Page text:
### Review of Dougherty "Introduction to Econometrics" 4th edition, Oxford, 2011.

The 5th edition is already available but I don't have it.

### What I like

The book is as comprehensive as it can be, given its target audience (undergraduate programs) and Math constraints (matrix algebra is not required). It goes through all major topics usually included in such texts and has much more: three chapters on models with time series data and panel data models.

The economic side of the subject is always in focus, and that makes the book a good reference for practitioners. The Math is kept at a manageable level, to my taste. Specifically, the derivations related to simple regression are detailed, and the reader is expected to be able to handle proofs up to two pages long. Longer derivations and proofs, which are in fact a subject of journal publications, are, naturally, omitted.

Probably, the most part of the material can be taught with even less algebra, because the author provides PowerPoint slides which illuminate intuition. On the other hand, many statements sound vague without derivations, and the book presents challenges for those who want to understand everything. When my students complain that my explanation is not in the book, I tell them that they have to read between the lines. Somebody on Amazon.com said that the book is impossible to understand without instructor's help. That is occasionally true. Moreover, as a person who has taken bachelor, master's and PhD courses and given a bachelor course in Econometrics in the US, I think the level corresponds to the master's level in an average US university.

### What I don't like

In the 3rd edition, the author used the short notation for OLS estimators that all professionals and I use. In the 4th edition he switched to that awkward notation with summation signs, which made most derivations at least a quarter longer. Probably, this change was caused by the fact that students were not familiar with properties of covariances and variances. Dougherty has a Statistics review chapter for a reason.

In general, the instructor may decide whether to keep the level low or to engage at full throttle. It's not like that at my university. The book is a required reading at affiliate centers of the University of London, and we are one of them. We have an unusual practice of separating weaker students from stronger ones. I teach the stronger ones. Even in my group, half of students struggle with summation signs. I think instead of switching from the professional notation to the longer one, it would be better to adjust the prerequisite Statistics courses. The University of London lives in its own universe anyway.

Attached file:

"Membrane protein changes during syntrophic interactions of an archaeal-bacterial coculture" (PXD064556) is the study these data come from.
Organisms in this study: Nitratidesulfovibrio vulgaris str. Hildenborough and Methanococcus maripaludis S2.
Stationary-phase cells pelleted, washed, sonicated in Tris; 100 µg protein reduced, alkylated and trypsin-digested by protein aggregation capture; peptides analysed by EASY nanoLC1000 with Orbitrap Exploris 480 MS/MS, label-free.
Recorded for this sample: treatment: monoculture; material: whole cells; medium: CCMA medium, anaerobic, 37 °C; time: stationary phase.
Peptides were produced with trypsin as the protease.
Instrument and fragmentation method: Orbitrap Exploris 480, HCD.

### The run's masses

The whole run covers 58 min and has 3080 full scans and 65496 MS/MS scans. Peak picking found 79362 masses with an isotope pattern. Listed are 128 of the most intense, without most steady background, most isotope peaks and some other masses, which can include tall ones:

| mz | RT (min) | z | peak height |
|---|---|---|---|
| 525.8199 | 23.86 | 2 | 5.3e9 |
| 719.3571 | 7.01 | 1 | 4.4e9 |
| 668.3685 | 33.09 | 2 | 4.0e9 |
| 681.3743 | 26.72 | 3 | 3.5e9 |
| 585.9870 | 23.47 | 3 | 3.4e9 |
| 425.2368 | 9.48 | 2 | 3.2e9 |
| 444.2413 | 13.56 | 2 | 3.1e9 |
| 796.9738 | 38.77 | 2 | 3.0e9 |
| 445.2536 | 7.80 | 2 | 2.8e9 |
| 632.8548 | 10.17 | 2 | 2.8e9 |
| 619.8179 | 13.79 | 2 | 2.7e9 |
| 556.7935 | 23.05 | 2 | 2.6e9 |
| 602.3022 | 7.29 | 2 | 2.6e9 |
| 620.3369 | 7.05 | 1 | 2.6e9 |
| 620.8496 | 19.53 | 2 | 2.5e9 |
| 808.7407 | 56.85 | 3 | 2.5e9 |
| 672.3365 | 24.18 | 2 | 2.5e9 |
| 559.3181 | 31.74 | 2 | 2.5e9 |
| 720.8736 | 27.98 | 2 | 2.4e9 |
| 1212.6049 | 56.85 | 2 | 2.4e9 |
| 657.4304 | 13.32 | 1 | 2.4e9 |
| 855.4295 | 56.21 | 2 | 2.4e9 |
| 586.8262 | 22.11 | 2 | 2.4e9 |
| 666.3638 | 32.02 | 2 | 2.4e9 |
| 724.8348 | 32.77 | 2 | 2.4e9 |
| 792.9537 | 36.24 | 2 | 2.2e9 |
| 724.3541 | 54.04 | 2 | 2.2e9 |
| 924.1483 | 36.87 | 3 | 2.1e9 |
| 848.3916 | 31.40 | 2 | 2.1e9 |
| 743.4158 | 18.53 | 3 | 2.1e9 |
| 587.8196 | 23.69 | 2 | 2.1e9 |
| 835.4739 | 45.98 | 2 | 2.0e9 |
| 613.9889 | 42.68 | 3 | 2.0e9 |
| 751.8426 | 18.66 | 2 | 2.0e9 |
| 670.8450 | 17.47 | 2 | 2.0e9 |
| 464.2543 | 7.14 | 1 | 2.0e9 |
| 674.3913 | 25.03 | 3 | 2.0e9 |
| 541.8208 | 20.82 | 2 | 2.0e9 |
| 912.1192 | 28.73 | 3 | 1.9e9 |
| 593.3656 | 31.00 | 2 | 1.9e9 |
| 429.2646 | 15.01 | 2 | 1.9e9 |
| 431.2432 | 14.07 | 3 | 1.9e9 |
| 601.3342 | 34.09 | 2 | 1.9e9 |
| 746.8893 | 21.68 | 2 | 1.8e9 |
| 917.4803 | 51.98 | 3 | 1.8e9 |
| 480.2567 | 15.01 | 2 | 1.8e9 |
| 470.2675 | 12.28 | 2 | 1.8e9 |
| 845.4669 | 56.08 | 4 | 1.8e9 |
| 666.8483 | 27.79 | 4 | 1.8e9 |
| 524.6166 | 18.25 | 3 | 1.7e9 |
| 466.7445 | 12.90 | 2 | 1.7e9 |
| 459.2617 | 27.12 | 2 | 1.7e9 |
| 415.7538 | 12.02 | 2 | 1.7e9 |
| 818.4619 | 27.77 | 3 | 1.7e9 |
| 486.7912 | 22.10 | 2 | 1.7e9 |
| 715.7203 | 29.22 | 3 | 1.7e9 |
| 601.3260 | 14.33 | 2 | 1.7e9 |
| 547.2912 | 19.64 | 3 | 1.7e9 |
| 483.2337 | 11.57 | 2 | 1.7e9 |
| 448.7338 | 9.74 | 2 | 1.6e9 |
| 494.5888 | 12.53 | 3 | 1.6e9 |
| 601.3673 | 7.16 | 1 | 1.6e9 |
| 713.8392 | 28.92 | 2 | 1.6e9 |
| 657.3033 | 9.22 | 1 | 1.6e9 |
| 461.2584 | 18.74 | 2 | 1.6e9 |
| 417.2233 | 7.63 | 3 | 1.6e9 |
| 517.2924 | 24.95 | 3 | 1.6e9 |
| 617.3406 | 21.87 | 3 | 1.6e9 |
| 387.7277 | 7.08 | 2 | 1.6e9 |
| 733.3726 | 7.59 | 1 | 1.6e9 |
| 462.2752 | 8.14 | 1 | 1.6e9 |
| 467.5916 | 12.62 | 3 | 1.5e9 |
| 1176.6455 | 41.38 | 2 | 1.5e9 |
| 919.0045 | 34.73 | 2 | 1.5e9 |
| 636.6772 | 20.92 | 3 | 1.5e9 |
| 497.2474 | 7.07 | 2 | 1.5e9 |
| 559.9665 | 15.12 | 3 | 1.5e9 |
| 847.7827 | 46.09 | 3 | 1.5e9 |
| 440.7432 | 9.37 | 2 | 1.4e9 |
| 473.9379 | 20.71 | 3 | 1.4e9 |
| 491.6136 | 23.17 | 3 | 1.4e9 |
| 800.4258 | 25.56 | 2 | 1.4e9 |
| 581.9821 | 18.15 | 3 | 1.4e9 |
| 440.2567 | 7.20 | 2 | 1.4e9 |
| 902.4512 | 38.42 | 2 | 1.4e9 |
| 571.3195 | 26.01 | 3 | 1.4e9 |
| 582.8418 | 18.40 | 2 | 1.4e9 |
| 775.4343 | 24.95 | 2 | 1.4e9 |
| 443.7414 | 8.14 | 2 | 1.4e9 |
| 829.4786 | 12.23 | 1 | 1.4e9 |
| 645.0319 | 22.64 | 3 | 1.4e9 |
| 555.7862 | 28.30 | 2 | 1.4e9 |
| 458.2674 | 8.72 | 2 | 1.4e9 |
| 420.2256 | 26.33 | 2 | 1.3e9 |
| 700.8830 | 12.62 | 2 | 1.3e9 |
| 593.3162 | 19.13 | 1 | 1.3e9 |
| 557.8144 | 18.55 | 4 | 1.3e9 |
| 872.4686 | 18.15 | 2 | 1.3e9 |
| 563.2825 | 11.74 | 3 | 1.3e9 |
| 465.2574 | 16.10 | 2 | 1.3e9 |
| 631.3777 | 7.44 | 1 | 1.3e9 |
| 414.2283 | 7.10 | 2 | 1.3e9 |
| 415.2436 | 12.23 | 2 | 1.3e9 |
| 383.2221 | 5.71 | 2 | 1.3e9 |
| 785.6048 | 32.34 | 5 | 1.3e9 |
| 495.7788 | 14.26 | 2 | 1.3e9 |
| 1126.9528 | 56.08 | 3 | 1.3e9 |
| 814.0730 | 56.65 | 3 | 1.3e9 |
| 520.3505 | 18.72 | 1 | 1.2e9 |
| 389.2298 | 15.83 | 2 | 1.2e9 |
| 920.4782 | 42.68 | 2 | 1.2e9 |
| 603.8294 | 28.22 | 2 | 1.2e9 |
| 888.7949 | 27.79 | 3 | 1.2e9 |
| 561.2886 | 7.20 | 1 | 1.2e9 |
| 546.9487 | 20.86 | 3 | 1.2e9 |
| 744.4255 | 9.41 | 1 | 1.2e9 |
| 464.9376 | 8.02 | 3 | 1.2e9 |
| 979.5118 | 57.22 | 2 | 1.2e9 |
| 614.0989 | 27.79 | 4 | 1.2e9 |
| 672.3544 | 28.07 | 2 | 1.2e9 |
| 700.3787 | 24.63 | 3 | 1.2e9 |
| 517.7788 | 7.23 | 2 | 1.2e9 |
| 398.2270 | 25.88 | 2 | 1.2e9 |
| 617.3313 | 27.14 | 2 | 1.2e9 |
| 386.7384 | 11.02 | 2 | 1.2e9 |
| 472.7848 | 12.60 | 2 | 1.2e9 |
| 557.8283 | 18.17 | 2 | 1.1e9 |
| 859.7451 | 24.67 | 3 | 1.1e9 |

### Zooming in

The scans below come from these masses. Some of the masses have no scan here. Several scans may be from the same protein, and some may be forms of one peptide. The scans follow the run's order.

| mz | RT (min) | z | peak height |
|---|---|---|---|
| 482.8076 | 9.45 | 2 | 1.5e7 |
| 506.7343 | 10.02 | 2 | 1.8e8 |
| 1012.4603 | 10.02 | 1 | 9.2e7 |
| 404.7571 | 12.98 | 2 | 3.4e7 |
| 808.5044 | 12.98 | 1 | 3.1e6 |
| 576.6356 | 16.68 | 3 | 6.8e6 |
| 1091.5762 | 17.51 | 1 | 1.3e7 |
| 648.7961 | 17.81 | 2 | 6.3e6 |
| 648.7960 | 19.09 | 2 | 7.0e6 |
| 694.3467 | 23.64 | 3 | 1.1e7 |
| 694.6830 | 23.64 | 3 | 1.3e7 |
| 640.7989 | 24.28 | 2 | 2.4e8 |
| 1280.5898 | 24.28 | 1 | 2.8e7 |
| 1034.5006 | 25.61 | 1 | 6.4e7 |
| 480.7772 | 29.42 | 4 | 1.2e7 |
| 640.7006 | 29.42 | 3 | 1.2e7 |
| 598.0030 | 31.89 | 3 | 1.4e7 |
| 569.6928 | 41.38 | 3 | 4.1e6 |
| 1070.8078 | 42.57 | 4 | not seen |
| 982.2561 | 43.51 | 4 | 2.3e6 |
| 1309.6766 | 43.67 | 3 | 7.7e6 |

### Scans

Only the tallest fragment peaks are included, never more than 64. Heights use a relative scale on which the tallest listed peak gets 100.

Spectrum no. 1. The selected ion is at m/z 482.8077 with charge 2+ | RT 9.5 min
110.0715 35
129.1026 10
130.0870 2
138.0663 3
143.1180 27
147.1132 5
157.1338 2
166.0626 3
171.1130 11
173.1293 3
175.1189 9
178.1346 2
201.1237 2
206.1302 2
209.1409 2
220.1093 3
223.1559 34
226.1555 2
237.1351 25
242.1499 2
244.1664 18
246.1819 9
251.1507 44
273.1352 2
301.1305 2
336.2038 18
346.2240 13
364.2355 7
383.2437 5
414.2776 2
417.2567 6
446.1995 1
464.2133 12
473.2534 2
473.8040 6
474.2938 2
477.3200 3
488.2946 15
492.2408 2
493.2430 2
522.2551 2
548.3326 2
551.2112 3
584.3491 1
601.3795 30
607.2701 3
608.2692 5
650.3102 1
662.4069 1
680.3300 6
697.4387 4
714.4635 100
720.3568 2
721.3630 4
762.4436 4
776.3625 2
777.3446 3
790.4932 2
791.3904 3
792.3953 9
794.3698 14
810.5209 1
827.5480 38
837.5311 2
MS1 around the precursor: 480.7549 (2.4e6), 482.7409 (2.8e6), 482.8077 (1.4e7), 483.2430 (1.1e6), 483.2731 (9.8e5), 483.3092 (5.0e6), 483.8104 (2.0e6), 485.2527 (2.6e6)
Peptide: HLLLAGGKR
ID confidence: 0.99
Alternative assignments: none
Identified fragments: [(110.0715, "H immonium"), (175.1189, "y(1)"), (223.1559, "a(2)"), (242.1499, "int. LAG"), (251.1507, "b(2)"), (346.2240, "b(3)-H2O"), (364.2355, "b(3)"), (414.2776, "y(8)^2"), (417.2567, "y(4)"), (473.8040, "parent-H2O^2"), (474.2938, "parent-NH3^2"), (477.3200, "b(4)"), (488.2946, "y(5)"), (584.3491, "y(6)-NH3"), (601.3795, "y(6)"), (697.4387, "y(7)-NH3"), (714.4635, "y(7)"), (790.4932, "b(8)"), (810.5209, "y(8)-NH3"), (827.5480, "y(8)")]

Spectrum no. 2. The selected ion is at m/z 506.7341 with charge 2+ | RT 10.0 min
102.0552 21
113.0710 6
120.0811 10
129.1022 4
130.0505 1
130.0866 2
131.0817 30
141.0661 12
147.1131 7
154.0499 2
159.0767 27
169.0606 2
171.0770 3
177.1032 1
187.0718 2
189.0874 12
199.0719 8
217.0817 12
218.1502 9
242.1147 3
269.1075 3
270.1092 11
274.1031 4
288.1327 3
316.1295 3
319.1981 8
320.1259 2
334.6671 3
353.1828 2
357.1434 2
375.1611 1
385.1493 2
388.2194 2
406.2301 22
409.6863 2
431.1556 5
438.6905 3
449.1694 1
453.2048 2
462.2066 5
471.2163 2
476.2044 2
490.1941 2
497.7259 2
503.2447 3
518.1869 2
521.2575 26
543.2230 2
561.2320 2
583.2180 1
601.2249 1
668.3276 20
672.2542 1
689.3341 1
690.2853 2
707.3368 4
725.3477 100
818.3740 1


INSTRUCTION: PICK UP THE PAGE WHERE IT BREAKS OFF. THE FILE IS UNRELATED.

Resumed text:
The biggest challenge is not the book itself but the UoL Econometrics exam.

Christopher Dougherty visited Almaty, and we had some good time together. He said he is not the one who composes the UoL exams. Therefore, some discrepancy between the book's content and the exam questions is inevitable. However, when exams require more theory than the book has, that's not normal. For example, the theorem I prove here is not in the book.

The exams coverage is also a problem. The book, as I said, is comprehensive and almost encyclopedic for a one-year course. Every little detail may appear on the exam. Even I, after teaching this course for many years, don't remember all the details.

The exams require a much higher level of formal thinking and proficiency in algebra than the book implies. For instance, the genuine understanding of the notion of cointegration hinges upon linear independence of infinite-dimensional vectors. When I told my American friend that we give cointegration and panel data models, he was very impressed. Thank God, in the last two years panel data models have been dropped from the curriculum. The purpose of this whole site is to help Econometrics students of the UoL.

### Summary

Highly recommend: the coverage and the balance between intuition and Math can satisfy the needs of many instructors and courses.

The combination book+exam at affiliate centers of the UoL creates huge problems. If you want to use the Econometrics course as a screening device for potential Nobel laureates, that's fine. But then you have to prepare the students for the challenges of the course. Our students have two years to study Statistics. Of these two years, three semesters they spend at the AP Stats level (only intuition, no algebra or formal proofs), see Statistics 1 Guide by J. Abdey. And then in one semester they are expected to leap to the level required by Dougherty's book and UoL exams, see Statistics 2 Guide. The learning curve is flat for three semesters, steep in the fourth semester, and then the students have to fly beyond the clouds for one year!

I've been talking about this since 2011, but the decision makers at the UoL wouldn't listen to me. Formally, most prerequisites are covered in Statistics 1 and 2 (J. Abdey told me that he included in his guides what was requested by the Econometrics people of the LSE). But developing logic takes much longer than one semester. That's what nobody wants to understand.